Mountain West: Grand Valley, Colorado

Wine ‘n Yarn” by Flickr account Alan Levine  – licensed under CC BY 2.0

Just a 4-hour drive or a quick hour-long flight from Las Vegas, Denver, and Salt Lake City, you’ll find the quiet towns of Palisade, Grand Junction, and Fruita. Once regarded as a quiet agricultural stretch of land, Grand Valley is quickly becoming a destination for wine-and-adventure thirsty travelers. In addition to its dozens of wineries, the Grand Valley area is also famous for hiking, camping, whitewater rafting, and mountain biking. The towns welcome a unique mix of adventurers and wine tasters, so if you need your adrenaline rush served up with a glass of wine on the side, you know where you should go next!

Texas Hill Country, Texas

Down in the beating heart of the Lone Star State is a beautifully remote area called Texas Hill Country. It’s filled with cliffs, boulders, and outcroppings of rugged limestone and granite, many of which have prickly cacti and juniper trees growing from the cracks, giving the whole area a very stark image against the Texas horizon. Go a little deeper in the country, however, and you’ll see it bloom.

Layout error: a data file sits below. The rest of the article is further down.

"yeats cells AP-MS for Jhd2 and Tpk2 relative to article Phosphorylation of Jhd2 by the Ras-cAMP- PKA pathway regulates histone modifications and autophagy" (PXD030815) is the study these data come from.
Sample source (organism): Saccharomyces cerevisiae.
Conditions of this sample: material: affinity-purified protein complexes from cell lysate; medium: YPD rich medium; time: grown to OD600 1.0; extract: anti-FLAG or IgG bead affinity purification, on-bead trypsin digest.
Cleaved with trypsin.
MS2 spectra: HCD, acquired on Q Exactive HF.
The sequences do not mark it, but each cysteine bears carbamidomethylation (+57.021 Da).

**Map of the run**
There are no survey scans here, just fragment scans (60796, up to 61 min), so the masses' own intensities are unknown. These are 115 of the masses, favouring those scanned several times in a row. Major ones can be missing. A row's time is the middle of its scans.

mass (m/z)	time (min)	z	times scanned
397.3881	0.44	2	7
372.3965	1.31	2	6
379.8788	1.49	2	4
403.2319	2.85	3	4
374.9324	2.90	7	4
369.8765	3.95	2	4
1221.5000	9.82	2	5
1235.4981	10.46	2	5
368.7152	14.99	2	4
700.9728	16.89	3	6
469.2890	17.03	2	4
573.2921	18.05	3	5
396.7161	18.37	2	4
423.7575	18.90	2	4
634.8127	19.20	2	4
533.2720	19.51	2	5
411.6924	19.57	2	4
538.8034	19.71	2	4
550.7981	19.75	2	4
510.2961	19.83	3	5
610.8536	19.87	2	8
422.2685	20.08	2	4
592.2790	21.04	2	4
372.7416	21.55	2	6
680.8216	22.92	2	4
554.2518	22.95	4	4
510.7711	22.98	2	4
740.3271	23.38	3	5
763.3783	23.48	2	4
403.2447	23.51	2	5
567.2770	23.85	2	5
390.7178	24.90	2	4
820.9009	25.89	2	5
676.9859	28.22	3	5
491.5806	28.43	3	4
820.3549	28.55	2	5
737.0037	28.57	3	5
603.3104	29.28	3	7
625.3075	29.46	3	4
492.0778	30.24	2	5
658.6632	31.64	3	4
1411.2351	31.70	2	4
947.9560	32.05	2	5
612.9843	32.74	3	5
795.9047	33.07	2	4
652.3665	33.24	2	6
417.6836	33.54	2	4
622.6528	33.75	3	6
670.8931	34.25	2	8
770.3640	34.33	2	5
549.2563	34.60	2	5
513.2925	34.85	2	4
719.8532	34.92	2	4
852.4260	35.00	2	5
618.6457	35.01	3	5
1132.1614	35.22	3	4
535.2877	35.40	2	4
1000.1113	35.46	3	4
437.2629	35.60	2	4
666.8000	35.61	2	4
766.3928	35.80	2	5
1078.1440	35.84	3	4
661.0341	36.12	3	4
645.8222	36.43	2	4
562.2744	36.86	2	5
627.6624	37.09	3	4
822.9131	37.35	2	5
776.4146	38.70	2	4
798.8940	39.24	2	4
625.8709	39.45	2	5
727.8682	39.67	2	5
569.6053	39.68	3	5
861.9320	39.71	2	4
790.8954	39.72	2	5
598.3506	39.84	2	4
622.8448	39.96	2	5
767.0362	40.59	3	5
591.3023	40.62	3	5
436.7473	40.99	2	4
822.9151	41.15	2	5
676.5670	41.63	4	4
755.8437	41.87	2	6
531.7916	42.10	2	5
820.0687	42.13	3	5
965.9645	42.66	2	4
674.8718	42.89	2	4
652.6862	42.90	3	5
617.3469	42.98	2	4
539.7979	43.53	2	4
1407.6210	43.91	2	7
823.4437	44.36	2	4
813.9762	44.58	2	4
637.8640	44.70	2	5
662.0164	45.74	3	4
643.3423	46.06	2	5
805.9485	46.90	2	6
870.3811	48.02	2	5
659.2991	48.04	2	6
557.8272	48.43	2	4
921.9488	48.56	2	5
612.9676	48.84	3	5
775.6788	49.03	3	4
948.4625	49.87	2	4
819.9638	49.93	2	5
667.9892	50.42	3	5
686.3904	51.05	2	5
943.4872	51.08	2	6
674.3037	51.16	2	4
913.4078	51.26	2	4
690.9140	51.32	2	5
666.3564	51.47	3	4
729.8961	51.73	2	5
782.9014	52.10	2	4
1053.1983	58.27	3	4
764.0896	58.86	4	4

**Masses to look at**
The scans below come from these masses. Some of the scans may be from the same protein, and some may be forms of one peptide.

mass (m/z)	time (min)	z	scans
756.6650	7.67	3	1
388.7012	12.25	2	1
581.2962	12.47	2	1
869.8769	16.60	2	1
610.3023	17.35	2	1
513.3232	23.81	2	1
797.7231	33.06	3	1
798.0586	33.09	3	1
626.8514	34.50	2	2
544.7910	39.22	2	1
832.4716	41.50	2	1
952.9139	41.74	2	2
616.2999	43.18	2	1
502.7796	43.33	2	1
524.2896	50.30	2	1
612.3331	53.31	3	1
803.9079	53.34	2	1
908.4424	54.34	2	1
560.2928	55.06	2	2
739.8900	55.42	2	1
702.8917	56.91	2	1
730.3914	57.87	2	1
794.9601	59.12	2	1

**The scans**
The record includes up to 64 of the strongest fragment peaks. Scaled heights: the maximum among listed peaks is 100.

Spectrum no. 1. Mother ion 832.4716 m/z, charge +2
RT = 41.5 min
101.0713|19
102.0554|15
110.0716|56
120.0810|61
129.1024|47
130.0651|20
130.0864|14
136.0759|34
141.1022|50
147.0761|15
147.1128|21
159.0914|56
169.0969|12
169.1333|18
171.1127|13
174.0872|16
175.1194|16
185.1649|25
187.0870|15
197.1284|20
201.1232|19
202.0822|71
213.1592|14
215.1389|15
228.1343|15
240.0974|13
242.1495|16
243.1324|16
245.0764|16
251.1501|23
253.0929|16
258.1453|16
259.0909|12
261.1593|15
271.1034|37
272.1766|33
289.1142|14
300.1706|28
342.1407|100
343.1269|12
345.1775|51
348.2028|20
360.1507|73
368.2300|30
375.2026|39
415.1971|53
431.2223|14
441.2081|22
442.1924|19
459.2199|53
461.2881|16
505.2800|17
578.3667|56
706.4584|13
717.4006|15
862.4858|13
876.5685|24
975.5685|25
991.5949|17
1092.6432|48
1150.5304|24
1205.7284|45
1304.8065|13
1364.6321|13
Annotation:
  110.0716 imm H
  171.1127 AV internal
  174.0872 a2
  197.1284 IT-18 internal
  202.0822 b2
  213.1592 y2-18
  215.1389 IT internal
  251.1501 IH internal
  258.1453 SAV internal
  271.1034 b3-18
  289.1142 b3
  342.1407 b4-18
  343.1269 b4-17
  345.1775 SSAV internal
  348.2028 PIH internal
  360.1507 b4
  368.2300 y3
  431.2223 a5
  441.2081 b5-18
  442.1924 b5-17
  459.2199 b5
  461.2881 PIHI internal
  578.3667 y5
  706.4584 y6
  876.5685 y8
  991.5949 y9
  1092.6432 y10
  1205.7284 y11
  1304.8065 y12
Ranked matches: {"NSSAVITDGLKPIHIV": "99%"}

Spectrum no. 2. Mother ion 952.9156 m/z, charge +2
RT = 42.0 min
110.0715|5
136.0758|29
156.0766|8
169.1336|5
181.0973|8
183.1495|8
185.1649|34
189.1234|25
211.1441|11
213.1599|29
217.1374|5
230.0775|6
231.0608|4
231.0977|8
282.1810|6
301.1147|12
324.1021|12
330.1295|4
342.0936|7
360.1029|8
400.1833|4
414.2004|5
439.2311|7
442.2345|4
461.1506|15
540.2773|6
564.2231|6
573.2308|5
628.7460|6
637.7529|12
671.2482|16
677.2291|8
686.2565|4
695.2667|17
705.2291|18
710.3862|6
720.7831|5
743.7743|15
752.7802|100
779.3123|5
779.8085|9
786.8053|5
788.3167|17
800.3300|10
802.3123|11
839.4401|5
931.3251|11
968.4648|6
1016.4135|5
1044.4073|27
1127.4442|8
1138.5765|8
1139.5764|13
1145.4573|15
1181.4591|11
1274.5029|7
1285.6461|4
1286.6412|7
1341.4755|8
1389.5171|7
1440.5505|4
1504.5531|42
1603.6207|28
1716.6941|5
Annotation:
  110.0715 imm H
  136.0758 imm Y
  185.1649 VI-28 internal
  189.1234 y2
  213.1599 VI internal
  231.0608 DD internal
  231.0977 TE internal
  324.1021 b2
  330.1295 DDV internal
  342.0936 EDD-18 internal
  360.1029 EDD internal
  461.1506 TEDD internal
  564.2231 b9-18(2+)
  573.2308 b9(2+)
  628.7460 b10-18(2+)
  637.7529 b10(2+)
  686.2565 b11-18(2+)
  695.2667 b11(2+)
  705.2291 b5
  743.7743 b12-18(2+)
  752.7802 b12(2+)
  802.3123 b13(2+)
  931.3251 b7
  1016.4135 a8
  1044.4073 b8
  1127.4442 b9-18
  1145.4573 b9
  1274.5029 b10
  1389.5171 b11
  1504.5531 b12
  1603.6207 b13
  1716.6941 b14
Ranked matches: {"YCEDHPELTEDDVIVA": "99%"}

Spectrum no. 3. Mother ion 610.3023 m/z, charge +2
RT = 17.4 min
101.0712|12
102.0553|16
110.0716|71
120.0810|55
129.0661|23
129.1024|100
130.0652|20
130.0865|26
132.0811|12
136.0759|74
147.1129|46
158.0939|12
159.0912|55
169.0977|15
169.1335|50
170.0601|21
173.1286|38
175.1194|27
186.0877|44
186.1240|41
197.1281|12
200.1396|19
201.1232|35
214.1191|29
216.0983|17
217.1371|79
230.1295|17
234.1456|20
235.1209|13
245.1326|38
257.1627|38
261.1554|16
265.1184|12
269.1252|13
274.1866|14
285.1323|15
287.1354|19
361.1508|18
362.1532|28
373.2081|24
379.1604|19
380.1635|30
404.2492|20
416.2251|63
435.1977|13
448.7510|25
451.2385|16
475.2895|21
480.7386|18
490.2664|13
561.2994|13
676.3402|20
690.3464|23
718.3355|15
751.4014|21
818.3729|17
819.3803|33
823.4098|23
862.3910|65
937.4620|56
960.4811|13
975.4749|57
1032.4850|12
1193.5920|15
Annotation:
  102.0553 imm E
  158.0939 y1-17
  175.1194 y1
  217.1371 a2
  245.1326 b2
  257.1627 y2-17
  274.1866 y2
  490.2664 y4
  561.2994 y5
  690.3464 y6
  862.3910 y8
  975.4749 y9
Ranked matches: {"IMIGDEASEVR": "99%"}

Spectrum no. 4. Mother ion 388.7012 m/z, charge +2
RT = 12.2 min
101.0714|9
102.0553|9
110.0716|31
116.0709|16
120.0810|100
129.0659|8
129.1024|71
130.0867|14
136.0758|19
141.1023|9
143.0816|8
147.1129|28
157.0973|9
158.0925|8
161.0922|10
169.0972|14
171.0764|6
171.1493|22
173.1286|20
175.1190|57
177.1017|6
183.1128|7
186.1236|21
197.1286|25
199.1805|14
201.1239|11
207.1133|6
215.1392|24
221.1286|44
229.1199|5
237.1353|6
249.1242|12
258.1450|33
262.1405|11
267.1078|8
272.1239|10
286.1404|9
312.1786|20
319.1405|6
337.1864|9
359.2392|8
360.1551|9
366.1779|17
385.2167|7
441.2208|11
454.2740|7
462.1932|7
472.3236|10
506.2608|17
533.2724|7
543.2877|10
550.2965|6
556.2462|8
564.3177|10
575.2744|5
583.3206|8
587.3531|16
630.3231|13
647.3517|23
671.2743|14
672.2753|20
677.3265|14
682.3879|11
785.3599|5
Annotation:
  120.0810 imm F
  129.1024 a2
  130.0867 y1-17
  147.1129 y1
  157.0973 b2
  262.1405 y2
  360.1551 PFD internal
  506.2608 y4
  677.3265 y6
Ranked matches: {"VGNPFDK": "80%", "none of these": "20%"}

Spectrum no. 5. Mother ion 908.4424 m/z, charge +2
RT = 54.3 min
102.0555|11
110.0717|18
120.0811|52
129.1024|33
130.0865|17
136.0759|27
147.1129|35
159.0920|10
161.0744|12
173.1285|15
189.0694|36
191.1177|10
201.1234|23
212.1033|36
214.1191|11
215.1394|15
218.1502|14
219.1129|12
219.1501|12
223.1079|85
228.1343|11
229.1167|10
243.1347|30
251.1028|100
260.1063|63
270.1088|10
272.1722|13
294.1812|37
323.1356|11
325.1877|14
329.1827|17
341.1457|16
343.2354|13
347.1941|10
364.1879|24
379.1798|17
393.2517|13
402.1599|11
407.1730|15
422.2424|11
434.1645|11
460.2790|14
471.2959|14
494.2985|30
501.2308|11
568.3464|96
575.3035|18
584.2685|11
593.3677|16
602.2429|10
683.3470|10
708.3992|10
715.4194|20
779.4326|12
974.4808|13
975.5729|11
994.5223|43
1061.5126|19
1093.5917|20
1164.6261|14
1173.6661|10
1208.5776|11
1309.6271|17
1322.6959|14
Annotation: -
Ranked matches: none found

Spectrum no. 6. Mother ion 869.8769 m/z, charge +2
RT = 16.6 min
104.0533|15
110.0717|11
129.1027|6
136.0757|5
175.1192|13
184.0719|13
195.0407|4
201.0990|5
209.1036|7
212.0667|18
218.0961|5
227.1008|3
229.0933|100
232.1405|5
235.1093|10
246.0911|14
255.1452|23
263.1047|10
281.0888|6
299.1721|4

There are dozens of vineyards nestled in the hills, and they can offer an incredible experience for wine lovers from all walks of life. From tours and tastings to sponsored grape stomps during wine-themed festivals, there’s always something new to try, especially if you’re the adventurous type. There are so many wineries in Texas Hill Country that they compete with each other to be bigger, bolder, and better than each other. Everything’s bigger in Texas!

West Coast: Sonoma County

red wine tasting” by Flickr account karmacamilleeon  – licensed under CC BY 2.0